Client retention: Knowing when to Cut Ties with a Client

Client retention may come at a high cost at times. So it is imperative for lawyers to reduce the number of clients that are not cost effective. As much as your business is all about client retention, some cases may not be worth keeping.

There are several reasons why you may consider terminating a client. Here are some points that certainly impact on client retention:

Cagey clients

The owner of a small law firm commented that some of the most difficult clients are those who appear to be guarded. As much as he tries to build up a good relationship with the client, the client holds back. This makes it difficult to establish trust with the client.

If this wariness continues throughout the interactions you need to address it. You may discover the client trusts no one. Or you may find the client has their own hidden agenda. Should this continue you can talk to the client about the impact of their behaviour on the relationship as well as the legal process.

Difficult clients

Some clients are plain difficult: they may argue every point. They are uncooperative: they fail to provide you with all the information you need, they are consistently late for meetings, they fail to respond adequately to emails, etc.

Clients may even tell you how they want you to handle their case. They see you as being there to serve their personal and even hidden agendas. Perhaps they communicate in such a long-winded and complex way that you fail to get clear answers from them.

Withholding information

A client who deliberately withholds information and is selective in what they share jeopardises client retention. No matter how much you probe you find their response is always short of what you want to hear. The client repeatedly ignores your request for certain information. Or they say they can see no reason why you should have access to it.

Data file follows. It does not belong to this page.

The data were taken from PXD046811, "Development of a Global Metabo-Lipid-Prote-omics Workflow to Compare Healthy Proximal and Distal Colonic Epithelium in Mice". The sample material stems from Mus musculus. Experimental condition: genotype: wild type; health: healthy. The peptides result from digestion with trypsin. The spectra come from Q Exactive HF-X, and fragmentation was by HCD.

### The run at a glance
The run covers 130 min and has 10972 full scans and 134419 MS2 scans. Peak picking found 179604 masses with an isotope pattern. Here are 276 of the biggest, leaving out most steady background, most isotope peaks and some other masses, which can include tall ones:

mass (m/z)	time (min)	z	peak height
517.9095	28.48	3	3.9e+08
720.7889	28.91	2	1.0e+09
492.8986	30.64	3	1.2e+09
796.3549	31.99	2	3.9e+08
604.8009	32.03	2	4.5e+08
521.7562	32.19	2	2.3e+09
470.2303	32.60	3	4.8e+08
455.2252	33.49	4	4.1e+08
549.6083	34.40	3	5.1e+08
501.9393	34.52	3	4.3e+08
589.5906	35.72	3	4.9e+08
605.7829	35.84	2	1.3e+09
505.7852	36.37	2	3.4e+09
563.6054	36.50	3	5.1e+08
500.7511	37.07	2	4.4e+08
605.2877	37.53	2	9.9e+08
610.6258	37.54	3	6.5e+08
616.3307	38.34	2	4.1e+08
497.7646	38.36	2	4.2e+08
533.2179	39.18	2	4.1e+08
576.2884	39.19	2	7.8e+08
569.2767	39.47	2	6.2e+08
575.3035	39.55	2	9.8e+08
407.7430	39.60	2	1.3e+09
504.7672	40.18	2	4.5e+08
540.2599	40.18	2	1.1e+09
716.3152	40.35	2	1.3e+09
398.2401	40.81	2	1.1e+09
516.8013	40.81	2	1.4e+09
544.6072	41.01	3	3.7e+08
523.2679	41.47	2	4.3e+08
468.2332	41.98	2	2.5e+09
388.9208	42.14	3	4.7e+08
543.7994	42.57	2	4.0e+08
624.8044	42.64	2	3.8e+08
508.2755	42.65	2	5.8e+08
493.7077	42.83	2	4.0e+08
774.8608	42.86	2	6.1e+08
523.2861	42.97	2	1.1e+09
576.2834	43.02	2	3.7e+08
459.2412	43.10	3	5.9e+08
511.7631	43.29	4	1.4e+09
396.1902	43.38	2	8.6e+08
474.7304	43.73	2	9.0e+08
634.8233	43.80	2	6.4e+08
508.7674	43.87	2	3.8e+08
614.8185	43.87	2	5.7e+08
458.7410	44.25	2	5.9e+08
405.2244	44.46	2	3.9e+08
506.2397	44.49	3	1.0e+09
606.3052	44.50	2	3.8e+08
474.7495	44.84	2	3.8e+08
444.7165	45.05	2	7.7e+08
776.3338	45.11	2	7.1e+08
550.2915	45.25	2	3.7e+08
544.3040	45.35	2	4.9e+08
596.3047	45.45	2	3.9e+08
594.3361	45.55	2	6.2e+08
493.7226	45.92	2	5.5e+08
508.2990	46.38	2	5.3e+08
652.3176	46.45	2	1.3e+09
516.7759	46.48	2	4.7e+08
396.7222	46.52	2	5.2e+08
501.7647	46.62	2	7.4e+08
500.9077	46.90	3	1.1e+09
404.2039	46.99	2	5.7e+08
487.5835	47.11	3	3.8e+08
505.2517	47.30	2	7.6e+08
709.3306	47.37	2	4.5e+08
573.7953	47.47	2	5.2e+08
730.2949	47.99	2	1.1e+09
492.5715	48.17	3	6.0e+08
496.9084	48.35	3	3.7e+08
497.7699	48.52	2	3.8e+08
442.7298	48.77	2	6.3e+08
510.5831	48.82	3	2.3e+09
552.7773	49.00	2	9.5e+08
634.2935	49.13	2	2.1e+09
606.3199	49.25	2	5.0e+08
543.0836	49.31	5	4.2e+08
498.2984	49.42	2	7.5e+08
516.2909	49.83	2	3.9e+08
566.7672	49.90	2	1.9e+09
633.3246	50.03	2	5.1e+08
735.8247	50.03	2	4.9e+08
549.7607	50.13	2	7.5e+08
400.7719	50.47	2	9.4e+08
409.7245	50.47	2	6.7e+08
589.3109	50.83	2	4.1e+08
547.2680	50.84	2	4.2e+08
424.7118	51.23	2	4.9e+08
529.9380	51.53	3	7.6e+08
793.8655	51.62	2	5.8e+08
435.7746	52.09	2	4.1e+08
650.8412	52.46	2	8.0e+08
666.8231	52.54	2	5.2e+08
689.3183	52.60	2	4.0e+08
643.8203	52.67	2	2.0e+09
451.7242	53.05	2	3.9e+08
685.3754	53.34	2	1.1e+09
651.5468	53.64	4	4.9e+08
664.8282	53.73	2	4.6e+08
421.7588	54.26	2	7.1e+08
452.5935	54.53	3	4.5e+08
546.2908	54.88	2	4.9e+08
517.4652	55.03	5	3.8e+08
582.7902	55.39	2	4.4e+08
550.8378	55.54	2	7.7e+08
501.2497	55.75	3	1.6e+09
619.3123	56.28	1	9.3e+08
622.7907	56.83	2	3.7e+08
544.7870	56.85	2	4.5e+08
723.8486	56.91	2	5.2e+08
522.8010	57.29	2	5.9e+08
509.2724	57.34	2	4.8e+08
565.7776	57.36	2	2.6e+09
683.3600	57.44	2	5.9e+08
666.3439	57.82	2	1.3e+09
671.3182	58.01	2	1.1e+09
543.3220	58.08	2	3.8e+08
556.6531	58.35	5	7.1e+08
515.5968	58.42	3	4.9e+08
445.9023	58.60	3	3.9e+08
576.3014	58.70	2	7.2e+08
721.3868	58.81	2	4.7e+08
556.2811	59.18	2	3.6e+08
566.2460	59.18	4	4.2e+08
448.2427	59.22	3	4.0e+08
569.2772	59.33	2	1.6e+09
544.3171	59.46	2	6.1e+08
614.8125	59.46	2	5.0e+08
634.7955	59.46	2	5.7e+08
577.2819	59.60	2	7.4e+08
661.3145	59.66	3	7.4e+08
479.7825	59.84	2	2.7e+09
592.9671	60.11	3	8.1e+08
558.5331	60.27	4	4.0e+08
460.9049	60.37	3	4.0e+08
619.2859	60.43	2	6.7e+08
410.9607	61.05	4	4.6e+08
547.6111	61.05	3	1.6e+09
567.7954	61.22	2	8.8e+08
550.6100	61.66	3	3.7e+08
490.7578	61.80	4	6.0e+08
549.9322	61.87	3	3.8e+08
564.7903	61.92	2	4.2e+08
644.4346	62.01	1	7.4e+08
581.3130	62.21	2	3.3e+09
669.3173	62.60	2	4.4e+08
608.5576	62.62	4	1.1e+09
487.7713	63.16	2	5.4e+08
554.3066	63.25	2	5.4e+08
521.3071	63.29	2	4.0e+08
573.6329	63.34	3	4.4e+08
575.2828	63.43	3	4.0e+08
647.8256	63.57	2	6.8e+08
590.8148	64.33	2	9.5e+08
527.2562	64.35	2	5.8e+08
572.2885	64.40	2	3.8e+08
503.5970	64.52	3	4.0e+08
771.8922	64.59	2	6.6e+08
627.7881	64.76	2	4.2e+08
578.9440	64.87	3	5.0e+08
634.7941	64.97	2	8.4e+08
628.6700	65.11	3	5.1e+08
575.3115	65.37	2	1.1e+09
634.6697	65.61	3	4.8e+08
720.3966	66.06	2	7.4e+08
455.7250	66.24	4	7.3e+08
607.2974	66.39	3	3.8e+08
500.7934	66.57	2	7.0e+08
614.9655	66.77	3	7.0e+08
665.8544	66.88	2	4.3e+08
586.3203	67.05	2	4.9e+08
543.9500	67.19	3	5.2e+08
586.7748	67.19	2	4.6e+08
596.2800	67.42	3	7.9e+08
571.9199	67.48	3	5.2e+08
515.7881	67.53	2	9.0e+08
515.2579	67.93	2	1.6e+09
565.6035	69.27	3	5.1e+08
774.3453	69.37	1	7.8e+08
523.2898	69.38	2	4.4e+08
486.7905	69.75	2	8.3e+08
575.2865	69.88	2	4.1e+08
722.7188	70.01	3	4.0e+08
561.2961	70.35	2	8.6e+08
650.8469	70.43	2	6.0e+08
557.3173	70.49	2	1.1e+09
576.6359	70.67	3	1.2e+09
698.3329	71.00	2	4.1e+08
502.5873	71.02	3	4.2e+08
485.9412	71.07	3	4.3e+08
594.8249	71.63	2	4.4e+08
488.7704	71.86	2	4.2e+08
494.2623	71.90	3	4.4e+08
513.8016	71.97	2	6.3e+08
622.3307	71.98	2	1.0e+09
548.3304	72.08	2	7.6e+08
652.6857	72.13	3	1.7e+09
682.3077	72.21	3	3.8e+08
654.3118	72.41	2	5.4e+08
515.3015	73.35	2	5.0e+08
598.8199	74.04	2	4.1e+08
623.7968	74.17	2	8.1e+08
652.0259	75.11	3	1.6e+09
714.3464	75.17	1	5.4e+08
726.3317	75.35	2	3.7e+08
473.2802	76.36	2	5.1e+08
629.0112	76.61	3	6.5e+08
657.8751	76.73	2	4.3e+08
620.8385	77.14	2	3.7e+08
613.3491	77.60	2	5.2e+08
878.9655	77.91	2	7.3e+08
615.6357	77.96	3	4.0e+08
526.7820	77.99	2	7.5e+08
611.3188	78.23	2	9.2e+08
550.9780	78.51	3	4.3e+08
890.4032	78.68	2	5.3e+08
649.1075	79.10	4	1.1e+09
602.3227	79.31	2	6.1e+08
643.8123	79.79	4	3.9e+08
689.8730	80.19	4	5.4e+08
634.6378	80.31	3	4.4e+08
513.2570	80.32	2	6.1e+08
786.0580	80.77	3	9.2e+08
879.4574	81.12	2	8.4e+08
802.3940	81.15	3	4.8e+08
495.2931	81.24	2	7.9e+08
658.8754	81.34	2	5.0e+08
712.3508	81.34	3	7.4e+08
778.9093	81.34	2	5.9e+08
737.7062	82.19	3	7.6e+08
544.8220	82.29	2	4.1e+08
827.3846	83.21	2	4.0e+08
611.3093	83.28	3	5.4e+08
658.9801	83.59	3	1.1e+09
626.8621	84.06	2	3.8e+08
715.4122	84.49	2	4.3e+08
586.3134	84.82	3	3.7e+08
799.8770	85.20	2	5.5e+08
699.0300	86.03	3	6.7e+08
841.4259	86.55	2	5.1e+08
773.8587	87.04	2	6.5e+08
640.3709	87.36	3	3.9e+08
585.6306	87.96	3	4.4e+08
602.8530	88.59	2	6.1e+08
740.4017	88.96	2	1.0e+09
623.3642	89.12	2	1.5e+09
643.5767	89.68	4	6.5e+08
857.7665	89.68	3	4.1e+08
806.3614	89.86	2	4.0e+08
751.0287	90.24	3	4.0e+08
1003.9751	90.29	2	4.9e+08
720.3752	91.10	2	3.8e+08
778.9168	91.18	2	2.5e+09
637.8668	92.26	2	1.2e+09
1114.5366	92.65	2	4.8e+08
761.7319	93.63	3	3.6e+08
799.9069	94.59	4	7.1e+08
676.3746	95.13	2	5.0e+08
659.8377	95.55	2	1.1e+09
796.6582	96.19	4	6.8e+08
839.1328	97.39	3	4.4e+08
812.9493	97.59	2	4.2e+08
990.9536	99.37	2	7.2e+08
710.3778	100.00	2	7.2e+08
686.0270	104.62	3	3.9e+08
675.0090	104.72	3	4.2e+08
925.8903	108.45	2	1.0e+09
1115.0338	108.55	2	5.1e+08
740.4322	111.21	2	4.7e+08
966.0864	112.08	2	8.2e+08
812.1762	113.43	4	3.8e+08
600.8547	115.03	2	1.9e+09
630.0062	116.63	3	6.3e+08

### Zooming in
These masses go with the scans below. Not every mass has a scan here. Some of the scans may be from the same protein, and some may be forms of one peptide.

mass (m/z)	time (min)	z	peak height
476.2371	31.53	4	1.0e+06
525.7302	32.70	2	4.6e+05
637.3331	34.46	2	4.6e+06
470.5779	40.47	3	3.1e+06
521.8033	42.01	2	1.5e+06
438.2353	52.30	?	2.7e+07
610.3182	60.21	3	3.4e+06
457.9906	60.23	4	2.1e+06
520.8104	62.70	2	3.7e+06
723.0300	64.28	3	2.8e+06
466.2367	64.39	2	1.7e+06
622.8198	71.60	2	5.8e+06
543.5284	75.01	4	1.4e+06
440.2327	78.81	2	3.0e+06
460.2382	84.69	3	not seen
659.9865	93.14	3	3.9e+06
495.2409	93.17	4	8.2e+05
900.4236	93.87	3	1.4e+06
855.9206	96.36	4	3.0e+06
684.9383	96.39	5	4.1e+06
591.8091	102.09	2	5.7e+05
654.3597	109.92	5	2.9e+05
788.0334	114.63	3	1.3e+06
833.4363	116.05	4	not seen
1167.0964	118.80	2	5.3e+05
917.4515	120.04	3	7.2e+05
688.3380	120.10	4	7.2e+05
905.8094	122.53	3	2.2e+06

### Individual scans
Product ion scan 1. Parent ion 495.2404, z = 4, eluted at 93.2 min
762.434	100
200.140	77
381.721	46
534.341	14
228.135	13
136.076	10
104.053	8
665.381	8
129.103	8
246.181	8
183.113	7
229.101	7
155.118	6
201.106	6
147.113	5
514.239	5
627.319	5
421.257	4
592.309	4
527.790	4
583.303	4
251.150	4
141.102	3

Being unethical

Some clients look for a lawyer who can support their dishonest deals. So when a client asks you to behave in an unethical way see this as a red light.

One professional realised that this is what was happening to her.  Instead of confronting the client she told the client that her workload was such that she was unable to take their business on. She felt it was a more neutral response as she had discovered that this client was involved in many fraudulent deals.

Think carefully about taking on a case that is weak. The chances are that you will spend a lot of time on the case and have an unfavourable outcome. Rather be honest with the client upfront about the chance of succeeding or not.

Management intensive

Clients have easy access to professionals these days. So you may end up having a client who has little respect for your privacy. They treat you as someone who is at their beck and call the whole time. You receive messages in the evenings and over weekends. Some of the messages may border on being abusive or threatening.

Unstable clients

There is a growing tendency for clients to become abusive and threatening these days as a means of getting what they want. This kind of client will make life very difficult for you unless you are able to be assertive. Do this in a quiet yet firm way.

Some clients are emotionally stable. Under the stress of legal negotiations this client’s behaviour will become more pronounced. As a lawyer you need to understand and manage power plays.

Points to bear in mind with client retention

Be selective with which cases you take on. If you have questions after the first meeting think twice. We often ignore this inner voice or talk our way out of hearing it. E.g. “I am being unreasonable”, “I should give this person a chance”, etc.

Communicate clearly with new clients how you prefer to deal with clients and what you expect of them. Make notes in the meeting and check that the client understands and agrees. If you sense that the client is wary to agree suggest that they are welcome to approach someone else.

One lawyer takes time each year with her associates to analyse their clients. They discuss whether they want to keep the clients or refer them to someone else. This discussion is not about the cases purely about the clients.

Ask a potential new client whether they have had contact with other lawyers. If so ask for their consent to speak to the previous lawyer. If the client is hesitant to give permission, see this as a red light and walk away from the case.

Finding the right clients has a marked impact on your emotional well-being. So think very carefully before taking on a client especially if you feel a little uncomfortable upon meeting them.

Posted in Client retention, Lawyers.